The case was set for a pretrial conference in July 1981. At that time, the respondent's firm presented the special damages and demand of each client, and the defendant made a settlement offer for each of the four claims. Jordan's special damages were $210, he was demanding $1,000, and the defendant offered $400; the special damages, demands, and offers for the three others were all greater than Jordan's. At the Conclusion of the conference, the trial Judge recommended that each of the offers be accepted. Brian Higgins, the attorney handling the matter for the respondent's firm, relayed the offers to plaintiff Alton Childs, and at some point Childs told Higgins that the four plaintiffs would accept the offers. On September 15, 1981, Childs called Higgins and said that the plaintiffs had decided to reject the settlement offers. Childs called back later that day, however, to say that they would accept the offers. By that date, Jordan had moved from Minnesota to California; the firm's records did not indicate his new address. Higgins' note of the two telephone calls says, "Alton Childs called says P's changed minds re settlement want trial -- called back again in afternoon says OK to settle. OK to settle at pretrial." On September 16, the respondent's firm informed defense counsel that the plaintiffs had accepted the settlement offers, and the trial Judge dismissed the action later that day.

Defense counsel sent to the respondent's firm releases to be signed by the four plaintiffs, and Childs, Hale, and Miller signed theirs at the respondent's office early in October. Neither the firm nor a private investigator was able to reach Jordan, however, and on October 8, an employee of the firm, in accordance with the respondent's instructions, affixed Jordan's signature to the release of his claim. There was no indication that the signature was made by anyone other than Jordan, and it was notarized by one of the respondent's employees.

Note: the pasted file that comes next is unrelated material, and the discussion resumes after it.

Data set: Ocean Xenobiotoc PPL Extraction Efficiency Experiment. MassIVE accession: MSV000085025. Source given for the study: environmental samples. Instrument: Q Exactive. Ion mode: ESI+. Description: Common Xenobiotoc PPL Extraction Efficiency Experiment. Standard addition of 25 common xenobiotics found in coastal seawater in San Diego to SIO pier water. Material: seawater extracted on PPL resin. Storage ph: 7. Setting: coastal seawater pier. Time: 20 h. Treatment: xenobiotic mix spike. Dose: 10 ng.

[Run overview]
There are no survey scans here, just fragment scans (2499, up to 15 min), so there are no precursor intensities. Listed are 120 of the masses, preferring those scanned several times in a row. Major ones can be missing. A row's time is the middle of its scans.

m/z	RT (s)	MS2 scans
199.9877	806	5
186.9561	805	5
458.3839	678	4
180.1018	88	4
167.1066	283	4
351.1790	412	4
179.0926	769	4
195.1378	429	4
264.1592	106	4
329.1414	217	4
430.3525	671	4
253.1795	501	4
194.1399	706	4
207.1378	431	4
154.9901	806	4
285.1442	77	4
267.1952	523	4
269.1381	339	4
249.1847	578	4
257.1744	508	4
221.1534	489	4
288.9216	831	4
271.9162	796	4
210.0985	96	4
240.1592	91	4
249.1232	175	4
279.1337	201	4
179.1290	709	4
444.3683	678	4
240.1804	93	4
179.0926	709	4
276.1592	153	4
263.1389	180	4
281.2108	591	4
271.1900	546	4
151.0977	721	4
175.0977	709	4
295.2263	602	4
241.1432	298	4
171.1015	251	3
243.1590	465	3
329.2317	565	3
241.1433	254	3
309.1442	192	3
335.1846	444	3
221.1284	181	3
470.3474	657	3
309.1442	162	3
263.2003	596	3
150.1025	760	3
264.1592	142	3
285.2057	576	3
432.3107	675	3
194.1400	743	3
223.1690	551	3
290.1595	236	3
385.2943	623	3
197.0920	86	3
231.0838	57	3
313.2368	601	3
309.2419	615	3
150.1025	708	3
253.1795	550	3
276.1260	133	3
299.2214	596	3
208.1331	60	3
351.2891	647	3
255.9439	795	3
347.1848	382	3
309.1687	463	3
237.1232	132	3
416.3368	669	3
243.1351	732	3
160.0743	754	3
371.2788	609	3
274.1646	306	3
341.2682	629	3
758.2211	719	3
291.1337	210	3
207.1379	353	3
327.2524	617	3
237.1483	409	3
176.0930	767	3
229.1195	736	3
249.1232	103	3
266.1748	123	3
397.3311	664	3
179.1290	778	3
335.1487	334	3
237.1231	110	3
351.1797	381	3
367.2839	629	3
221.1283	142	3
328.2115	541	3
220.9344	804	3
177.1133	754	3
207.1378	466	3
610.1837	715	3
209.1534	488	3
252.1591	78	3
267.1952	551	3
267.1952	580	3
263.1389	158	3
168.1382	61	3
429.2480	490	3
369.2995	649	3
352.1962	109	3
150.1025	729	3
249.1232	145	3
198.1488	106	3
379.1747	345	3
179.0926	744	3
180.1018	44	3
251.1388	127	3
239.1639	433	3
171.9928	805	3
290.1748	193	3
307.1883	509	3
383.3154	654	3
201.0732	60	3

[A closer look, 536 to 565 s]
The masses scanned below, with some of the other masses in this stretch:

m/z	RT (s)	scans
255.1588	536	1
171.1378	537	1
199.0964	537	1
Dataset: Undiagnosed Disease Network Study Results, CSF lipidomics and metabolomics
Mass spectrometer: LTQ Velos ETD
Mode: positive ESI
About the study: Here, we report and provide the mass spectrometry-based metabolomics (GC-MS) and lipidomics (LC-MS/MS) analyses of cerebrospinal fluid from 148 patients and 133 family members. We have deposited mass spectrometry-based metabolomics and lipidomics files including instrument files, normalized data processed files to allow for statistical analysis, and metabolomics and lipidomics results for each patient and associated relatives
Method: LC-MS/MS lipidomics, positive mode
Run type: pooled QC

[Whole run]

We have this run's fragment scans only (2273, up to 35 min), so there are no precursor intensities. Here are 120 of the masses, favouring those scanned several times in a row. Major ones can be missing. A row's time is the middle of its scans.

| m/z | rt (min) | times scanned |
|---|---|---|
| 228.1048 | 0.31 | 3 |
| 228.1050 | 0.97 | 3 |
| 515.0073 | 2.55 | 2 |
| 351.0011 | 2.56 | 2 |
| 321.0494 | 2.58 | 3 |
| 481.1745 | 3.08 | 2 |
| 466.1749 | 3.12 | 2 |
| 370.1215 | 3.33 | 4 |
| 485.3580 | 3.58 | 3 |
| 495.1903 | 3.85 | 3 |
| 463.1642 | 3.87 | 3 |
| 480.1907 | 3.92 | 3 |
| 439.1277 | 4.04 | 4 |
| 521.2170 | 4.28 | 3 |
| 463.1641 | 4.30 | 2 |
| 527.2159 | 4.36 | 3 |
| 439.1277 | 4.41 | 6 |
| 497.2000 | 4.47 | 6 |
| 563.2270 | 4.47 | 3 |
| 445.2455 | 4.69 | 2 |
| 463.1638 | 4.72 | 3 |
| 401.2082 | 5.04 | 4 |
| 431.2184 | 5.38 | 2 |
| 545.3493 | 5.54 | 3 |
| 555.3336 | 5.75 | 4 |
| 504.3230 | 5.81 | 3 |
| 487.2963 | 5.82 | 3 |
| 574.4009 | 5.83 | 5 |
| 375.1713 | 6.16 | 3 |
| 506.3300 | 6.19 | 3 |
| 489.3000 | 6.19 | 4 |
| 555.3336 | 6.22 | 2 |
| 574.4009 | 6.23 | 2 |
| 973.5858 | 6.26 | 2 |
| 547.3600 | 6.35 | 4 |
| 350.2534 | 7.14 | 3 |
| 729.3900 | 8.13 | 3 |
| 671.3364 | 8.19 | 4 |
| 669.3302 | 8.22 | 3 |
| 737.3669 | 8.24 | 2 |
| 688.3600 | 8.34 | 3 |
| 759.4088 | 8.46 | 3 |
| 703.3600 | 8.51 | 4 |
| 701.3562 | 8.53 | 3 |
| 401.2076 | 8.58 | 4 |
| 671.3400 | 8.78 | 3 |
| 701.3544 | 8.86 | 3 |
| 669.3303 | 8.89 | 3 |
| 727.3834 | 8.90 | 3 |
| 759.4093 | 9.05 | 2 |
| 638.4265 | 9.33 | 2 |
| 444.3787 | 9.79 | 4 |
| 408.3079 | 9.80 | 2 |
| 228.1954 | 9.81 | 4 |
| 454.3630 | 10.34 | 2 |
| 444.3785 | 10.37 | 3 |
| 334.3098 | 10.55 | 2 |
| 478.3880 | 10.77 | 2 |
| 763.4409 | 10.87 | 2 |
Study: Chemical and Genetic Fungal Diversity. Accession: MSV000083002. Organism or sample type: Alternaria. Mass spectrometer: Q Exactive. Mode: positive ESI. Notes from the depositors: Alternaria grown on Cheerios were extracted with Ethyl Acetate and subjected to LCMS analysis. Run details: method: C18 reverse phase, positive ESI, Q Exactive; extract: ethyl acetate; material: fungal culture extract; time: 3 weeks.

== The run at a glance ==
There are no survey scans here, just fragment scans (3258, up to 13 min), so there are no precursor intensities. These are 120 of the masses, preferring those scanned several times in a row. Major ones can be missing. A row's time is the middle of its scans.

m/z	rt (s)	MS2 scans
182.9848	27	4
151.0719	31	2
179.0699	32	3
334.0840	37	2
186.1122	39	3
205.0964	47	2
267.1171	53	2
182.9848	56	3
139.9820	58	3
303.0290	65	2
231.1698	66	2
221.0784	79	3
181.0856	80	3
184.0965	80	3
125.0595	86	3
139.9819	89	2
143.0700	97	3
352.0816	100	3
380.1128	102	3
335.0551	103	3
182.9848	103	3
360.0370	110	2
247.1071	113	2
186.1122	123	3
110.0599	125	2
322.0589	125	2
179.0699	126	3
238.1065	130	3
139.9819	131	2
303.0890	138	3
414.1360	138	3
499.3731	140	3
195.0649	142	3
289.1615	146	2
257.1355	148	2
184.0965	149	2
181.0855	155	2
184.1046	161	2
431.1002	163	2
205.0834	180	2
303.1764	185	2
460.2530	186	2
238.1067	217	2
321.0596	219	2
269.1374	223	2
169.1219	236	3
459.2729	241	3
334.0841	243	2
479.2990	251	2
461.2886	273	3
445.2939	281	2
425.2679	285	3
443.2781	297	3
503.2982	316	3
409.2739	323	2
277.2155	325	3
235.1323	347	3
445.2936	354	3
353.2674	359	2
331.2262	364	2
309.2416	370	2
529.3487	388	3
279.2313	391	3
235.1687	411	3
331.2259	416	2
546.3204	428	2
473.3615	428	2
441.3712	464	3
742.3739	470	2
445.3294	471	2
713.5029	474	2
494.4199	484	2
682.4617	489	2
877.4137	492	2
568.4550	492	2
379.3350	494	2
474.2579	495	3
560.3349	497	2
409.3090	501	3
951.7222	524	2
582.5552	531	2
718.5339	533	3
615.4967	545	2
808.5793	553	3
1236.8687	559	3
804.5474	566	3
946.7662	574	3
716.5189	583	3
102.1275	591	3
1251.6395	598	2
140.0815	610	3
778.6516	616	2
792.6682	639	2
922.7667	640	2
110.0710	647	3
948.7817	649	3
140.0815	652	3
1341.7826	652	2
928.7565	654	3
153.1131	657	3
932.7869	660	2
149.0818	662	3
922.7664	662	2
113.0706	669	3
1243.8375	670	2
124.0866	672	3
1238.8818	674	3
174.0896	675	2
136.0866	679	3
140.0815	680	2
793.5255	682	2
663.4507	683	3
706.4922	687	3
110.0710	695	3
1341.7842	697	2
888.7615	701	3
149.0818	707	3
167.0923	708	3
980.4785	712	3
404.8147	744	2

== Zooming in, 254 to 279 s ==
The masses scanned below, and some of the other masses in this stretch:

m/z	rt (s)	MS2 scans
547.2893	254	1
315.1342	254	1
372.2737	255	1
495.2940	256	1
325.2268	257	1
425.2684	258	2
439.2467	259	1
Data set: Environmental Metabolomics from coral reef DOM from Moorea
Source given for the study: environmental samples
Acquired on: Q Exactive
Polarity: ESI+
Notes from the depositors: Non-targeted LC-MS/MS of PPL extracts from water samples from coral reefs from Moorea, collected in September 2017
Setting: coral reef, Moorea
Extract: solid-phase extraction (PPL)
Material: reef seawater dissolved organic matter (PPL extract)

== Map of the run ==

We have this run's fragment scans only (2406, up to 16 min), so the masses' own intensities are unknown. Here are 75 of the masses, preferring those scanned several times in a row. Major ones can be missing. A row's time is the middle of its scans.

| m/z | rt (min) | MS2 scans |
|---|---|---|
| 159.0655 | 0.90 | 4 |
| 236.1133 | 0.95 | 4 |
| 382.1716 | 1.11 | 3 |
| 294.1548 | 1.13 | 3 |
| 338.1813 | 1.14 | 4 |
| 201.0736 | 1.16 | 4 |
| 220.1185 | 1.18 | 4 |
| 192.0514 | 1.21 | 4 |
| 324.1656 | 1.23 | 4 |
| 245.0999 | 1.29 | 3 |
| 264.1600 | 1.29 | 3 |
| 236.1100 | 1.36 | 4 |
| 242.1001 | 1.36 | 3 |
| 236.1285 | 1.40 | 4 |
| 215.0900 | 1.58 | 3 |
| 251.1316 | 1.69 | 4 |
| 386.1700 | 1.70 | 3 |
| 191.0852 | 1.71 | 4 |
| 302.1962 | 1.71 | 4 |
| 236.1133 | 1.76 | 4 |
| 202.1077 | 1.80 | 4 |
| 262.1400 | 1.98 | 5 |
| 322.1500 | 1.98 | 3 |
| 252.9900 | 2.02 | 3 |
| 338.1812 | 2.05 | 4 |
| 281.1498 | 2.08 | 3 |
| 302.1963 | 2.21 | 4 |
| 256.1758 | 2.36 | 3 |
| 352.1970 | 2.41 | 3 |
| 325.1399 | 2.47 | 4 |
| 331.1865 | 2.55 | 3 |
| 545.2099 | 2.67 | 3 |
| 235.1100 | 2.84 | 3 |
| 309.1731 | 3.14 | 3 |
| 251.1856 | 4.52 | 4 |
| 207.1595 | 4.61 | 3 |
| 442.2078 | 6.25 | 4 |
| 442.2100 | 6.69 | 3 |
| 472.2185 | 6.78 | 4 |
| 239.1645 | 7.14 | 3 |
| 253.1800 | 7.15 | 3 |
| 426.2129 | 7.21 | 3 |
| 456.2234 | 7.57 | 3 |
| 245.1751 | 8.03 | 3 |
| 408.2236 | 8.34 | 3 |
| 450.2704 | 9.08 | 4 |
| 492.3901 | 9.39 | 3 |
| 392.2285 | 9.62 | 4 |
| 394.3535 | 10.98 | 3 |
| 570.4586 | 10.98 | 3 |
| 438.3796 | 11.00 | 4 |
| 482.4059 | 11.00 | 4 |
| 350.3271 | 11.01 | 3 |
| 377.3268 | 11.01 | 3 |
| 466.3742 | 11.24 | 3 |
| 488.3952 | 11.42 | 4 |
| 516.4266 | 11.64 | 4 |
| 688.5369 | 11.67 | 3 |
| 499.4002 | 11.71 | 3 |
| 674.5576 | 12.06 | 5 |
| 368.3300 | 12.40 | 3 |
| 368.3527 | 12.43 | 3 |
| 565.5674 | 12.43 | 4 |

The respondent's firm received the four settlement checks in January 1982. Childs, Hale, and Miller went to the office, signed closing statements, endorsed the settlement checks, and received their shares of the proceeds. Jordan could not be located, so the law firm held the draft and again hired an investigator to look for him. Late in April, the firm learned from the defendant's insurer that Jordan's settlement draft would still be honored even though it was already three months old. On May 7, 1982, an employee of the firm, acting under the respondent's direction, affixed Jordan's endorsement to the draft, and it was then deposited in the firm's general business account. Later that day, a check for $133.33, representing the amount determined to be Jordan's share of the $400 settlement, was drawn on the general account and deposited in the firm's escrow account. Several days later, the respondent paid $133.33 from the general account to Jordan's doctor in satisfaction of a medical lien and retained the remaining sum, $133.34, in the general account as attorney fees; the medical and legal fees represented voluntary reductions of the amounts actually due.